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This is the map of my alien planet's continents and I want to know if the environments are accurate.

The symbol at the top is the Arctic island. It's like Greenland and has some greenery or should I say yellowery but is mostly frozen and covered in snow. It is above the middle equator of the planet. The one in the middle of the equator and middle of the super continent is a jungle/forest. Do these normally happen in the middle of a continent? The one next to it is a savanna, and the one above it with the orange is a desert. And finally the one at the bottom-left of the continent is a swamp or marsh, and the other one on the left of the forest symbol is a grasslands.

Would these be accurate? and What would the bottom of the supercontinent where all the rivers meet be? I imagine the lower level being eroded by waves and frequent storms.

The pyramid-looking things are mountains and not pyramids.

The conditions of my super earth for help-The atmosphere of the planet has 30% oxygen (if this is too much then i will take it down to 25% to avoid global fires). Argon is 0.92% and nitrogen is around 65% and there's like 0.1 percent of other gases like carbon dioxide,methane and water vapor. The average temperature is between 59 and 49 degrees Fahrenheit. The average humidity is around 57% while the highest could be around 60° on a hot season, but it's not 60° the whole planet.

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  • $\begingroup$ You might want to do some reading about how climate and environments develop. The Worldbuilding Pasta Blog is to this date as far as I know the best source to learn about this for world building. $\endgroup$ May 10 at 13:39
  • $\begingroup$ thanks for the info $\endgroup$ May 10 at 13:45
  • $\begingroup$ well you have a river in north of your big continent that either forks downstream or starts in the ocean, both are No No's – $\endgroup$
    – John
    May 10 at 22:07
  • $\begingroup$ ok but why wouldent there be rivers there? i mean theres got to be rivers for animals to drink $\endgroup$ May 11 at 12:21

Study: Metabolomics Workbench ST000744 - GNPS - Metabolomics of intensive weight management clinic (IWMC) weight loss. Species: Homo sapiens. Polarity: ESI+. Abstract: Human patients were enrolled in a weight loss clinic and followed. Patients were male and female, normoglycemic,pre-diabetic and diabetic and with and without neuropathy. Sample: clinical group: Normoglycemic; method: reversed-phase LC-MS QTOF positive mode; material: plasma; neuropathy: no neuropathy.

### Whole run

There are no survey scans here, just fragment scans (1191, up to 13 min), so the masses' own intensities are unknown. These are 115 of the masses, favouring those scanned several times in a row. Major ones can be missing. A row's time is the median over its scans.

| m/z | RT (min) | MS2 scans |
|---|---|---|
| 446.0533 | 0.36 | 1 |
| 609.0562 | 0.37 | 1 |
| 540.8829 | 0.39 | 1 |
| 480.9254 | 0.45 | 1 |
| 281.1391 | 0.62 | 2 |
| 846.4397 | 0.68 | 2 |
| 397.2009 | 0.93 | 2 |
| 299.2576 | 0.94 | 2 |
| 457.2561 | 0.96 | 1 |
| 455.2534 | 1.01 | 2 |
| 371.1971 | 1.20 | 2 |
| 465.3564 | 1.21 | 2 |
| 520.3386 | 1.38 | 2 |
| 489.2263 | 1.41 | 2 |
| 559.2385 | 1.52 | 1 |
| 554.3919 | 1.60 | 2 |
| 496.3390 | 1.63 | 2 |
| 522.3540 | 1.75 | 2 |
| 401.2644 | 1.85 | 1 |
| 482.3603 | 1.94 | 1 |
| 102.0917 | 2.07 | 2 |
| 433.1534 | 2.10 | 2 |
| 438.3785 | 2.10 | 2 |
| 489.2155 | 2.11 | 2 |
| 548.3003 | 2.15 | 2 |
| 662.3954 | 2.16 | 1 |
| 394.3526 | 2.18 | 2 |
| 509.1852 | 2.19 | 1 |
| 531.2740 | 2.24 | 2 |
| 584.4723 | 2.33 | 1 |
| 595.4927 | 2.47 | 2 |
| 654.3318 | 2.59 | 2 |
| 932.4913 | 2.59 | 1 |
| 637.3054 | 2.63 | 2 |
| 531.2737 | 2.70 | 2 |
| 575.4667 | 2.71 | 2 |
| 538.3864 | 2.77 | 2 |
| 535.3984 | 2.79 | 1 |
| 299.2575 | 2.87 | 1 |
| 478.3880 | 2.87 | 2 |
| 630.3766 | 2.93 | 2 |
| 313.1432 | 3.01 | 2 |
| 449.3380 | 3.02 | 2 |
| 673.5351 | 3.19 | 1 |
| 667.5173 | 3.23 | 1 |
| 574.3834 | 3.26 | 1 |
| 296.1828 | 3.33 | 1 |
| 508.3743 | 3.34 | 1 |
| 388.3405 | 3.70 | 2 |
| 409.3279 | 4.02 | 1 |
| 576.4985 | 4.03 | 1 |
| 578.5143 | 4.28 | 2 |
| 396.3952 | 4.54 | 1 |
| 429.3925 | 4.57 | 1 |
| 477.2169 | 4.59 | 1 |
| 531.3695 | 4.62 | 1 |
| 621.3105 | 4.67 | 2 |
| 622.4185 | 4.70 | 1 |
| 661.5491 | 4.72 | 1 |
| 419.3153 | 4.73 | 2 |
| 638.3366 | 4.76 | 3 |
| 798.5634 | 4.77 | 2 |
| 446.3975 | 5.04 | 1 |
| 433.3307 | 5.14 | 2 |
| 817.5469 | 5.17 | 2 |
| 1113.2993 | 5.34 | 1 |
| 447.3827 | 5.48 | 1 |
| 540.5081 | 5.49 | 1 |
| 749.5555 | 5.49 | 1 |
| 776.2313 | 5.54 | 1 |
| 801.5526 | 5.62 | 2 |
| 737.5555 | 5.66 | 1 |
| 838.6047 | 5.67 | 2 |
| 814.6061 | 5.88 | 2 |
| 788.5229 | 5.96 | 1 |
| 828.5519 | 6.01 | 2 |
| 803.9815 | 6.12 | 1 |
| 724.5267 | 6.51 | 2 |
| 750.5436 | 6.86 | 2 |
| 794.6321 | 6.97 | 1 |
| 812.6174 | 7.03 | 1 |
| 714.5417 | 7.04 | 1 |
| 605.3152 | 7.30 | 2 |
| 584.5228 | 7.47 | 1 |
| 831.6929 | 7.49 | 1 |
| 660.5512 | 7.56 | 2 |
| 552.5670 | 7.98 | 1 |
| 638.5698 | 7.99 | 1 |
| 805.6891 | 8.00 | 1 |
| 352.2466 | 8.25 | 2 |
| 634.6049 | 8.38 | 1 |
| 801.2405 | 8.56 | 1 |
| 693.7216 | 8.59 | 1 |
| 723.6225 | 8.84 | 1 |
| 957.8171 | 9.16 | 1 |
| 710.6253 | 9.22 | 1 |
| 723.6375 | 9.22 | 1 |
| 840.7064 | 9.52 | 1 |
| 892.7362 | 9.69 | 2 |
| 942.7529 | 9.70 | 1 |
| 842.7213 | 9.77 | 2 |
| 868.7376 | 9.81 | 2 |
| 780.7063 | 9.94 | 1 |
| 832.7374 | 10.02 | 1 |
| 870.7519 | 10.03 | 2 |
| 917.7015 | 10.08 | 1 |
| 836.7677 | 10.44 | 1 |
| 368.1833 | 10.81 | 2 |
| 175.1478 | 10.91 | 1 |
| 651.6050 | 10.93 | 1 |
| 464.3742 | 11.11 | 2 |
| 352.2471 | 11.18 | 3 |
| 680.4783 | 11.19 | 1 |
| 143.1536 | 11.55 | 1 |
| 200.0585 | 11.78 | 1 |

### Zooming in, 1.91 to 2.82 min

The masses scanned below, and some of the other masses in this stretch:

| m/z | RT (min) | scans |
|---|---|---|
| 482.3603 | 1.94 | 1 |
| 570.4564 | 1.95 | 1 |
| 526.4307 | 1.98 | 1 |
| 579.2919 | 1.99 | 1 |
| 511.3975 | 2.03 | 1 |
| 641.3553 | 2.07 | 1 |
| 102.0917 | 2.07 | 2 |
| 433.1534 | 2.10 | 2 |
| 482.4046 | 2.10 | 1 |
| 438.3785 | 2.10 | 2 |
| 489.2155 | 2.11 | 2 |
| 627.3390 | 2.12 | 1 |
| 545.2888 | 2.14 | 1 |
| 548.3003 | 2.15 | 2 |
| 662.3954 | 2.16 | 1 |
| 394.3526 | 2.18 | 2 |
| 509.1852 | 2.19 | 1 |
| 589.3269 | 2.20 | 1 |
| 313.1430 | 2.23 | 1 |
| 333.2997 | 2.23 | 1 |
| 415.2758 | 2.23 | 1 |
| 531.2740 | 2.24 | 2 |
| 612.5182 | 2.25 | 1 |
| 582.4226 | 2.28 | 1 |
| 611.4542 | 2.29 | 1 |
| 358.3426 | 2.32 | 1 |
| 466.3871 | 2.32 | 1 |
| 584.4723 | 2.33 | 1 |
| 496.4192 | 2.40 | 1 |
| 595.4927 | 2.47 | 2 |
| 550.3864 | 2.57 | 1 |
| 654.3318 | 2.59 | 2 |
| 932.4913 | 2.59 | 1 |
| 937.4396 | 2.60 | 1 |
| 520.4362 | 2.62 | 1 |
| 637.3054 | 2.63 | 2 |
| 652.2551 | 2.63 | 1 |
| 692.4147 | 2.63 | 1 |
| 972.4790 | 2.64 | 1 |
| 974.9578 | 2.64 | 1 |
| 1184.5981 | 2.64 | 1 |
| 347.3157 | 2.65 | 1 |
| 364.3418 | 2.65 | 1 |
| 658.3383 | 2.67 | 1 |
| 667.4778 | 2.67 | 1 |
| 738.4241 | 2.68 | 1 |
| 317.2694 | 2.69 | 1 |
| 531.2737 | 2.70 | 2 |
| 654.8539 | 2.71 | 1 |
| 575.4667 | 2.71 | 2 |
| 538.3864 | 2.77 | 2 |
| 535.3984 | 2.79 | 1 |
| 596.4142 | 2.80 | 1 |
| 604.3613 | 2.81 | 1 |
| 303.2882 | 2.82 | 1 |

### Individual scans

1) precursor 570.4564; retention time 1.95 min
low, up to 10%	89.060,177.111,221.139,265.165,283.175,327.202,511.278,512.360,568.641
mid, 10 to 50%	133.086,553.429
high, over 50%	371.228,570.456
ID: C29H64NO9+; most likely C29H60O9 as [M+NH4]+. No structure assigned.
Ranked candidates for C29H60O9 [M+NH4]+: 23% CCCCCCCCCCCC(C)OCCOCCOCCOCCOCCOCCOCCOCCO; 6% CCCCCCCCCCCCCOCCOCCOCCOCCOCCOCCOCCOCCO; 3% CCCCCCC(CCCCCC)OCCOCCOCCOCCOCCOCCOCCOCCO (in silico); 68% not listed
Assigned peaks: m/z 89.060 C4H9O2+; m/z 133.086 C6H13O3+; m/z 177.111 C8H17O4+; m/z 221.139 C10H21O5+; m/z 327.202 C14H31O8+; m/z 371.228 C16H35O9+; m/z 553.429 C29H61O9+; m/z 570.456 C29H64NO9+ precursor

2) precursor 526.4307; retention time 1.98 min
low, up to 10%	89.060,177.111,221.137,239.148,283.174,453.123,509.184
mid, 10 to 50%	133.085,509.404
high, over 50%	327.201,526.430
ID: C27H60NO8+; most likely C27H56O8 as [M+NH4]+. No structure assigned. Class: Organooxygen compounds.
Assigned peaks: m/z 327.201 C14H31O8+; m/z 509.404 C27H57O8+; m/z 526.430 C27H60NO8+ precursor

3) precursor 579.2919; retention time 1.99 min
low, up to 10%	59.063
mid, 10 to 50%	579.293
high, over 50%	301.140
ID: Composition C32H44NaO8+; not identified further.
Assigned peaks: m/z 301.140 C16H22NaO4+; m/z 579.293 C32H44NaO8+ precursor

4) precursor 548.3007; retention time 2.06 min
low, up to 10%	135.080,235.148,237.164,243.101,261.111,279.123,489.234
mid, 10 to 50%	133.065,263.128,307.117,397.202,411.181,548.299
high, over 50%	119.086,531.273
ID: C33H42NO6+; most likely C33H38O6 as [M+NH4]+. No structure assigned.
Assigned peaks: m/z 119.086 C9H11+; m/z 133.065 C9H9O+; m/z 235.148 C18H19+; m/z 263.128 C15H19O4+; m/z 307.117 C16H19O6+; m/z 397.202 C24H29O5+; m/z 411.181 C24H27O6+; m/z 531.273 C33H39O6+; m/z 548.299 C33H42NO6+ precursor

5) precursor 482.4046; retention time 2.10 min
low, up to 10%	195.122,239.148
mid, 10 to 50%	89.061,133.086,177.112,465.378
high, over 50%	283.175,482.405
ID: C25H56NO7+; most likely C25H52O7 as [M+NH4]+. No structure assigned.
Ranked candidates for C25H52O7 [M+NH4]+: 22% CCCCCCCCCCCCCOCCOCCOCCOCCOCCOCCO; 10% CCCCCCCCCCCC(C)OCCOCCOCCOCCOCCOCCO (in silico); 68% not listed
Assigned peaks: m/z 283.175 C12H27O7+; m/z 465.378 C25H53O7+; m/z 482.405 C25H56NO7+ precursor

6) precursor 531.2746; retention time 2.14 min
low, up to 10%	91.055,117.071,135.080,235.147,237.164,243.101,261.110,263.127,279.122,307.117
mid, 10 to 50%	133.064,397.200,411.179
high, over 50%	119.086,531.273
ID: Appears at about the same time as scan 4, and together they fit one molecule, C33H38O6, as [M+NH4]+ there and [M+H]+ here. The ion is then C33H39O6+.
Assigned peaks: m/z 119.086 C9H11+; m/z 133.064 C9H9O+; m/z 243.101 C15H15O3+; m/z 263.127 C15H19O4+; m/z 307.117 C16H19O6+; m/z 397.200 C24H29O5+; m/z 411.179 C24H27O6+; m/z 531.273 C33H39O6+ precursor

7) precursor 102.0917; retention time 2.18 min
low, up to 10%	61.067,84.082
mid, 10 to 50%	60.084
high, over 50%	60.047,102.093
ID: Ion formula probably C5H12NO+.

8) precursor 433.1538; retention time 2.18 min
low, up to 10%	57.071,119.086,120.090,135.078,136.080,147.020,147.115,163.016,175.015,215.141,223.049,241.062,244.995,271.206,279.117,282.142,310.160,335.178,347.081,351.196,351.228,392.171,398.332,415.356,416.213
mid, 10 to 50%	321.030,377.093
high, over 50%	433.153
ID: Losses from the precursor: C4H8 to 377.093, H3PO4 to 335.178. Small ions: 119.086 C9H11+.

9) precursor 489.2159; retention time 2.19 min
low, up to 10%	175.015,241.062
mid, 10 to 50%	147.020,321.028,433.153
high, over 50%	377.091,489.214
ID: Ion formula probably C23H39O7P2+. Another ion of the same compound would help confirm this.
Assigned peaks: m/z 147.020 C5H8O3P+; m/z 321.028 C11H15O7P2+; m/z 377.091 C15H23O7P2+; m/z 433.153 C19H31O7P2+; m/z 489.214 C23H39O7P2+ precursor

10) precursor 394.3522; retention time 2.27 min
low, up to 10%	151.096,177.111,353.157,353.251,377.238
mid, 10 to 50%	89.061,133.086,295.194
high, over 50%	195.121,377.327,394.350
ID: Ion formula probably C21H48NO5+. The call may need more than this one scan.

• $\begingroup$ Why not start with a real map of some real lands, and amend it first to camouflage it, then to take account of what the story actually requires? $\endgroup$ May 15 at 22:52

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Since nobody knows the conditions on your planet - temperature, humidity, wind pattern, size etc. - who is to say if your deserts and jungles are on the right place?

Generally on Earth the center of the continents is more likely to be desert than jungle. But that is certainly not true for South America, which has the Amazon, the largest rain forest on Earth, in its center.

In the Mesozoic, when there was one supercontinent, Pangaea, the interior of Pangaea was all desert and lush forests were at the coast. However, at that time it was much hotter than today. The planet was in a "hot house state" (there were no icecaps), so deserts could form easier. When, due to climate change, global average temperature becomes as high as in the Mesozoic, the Amazon will have collapsed and turned into grass land and then into desert.

Your planet does have ice caps, at least it has glaciers, which suggests that it is in an "ice house state". So I guess you can have a jungle in the middle of the continent.

On your planet wind patterns could be such that they blow between the two mountain ranges and bring humid air from the southeast or northwest to the center.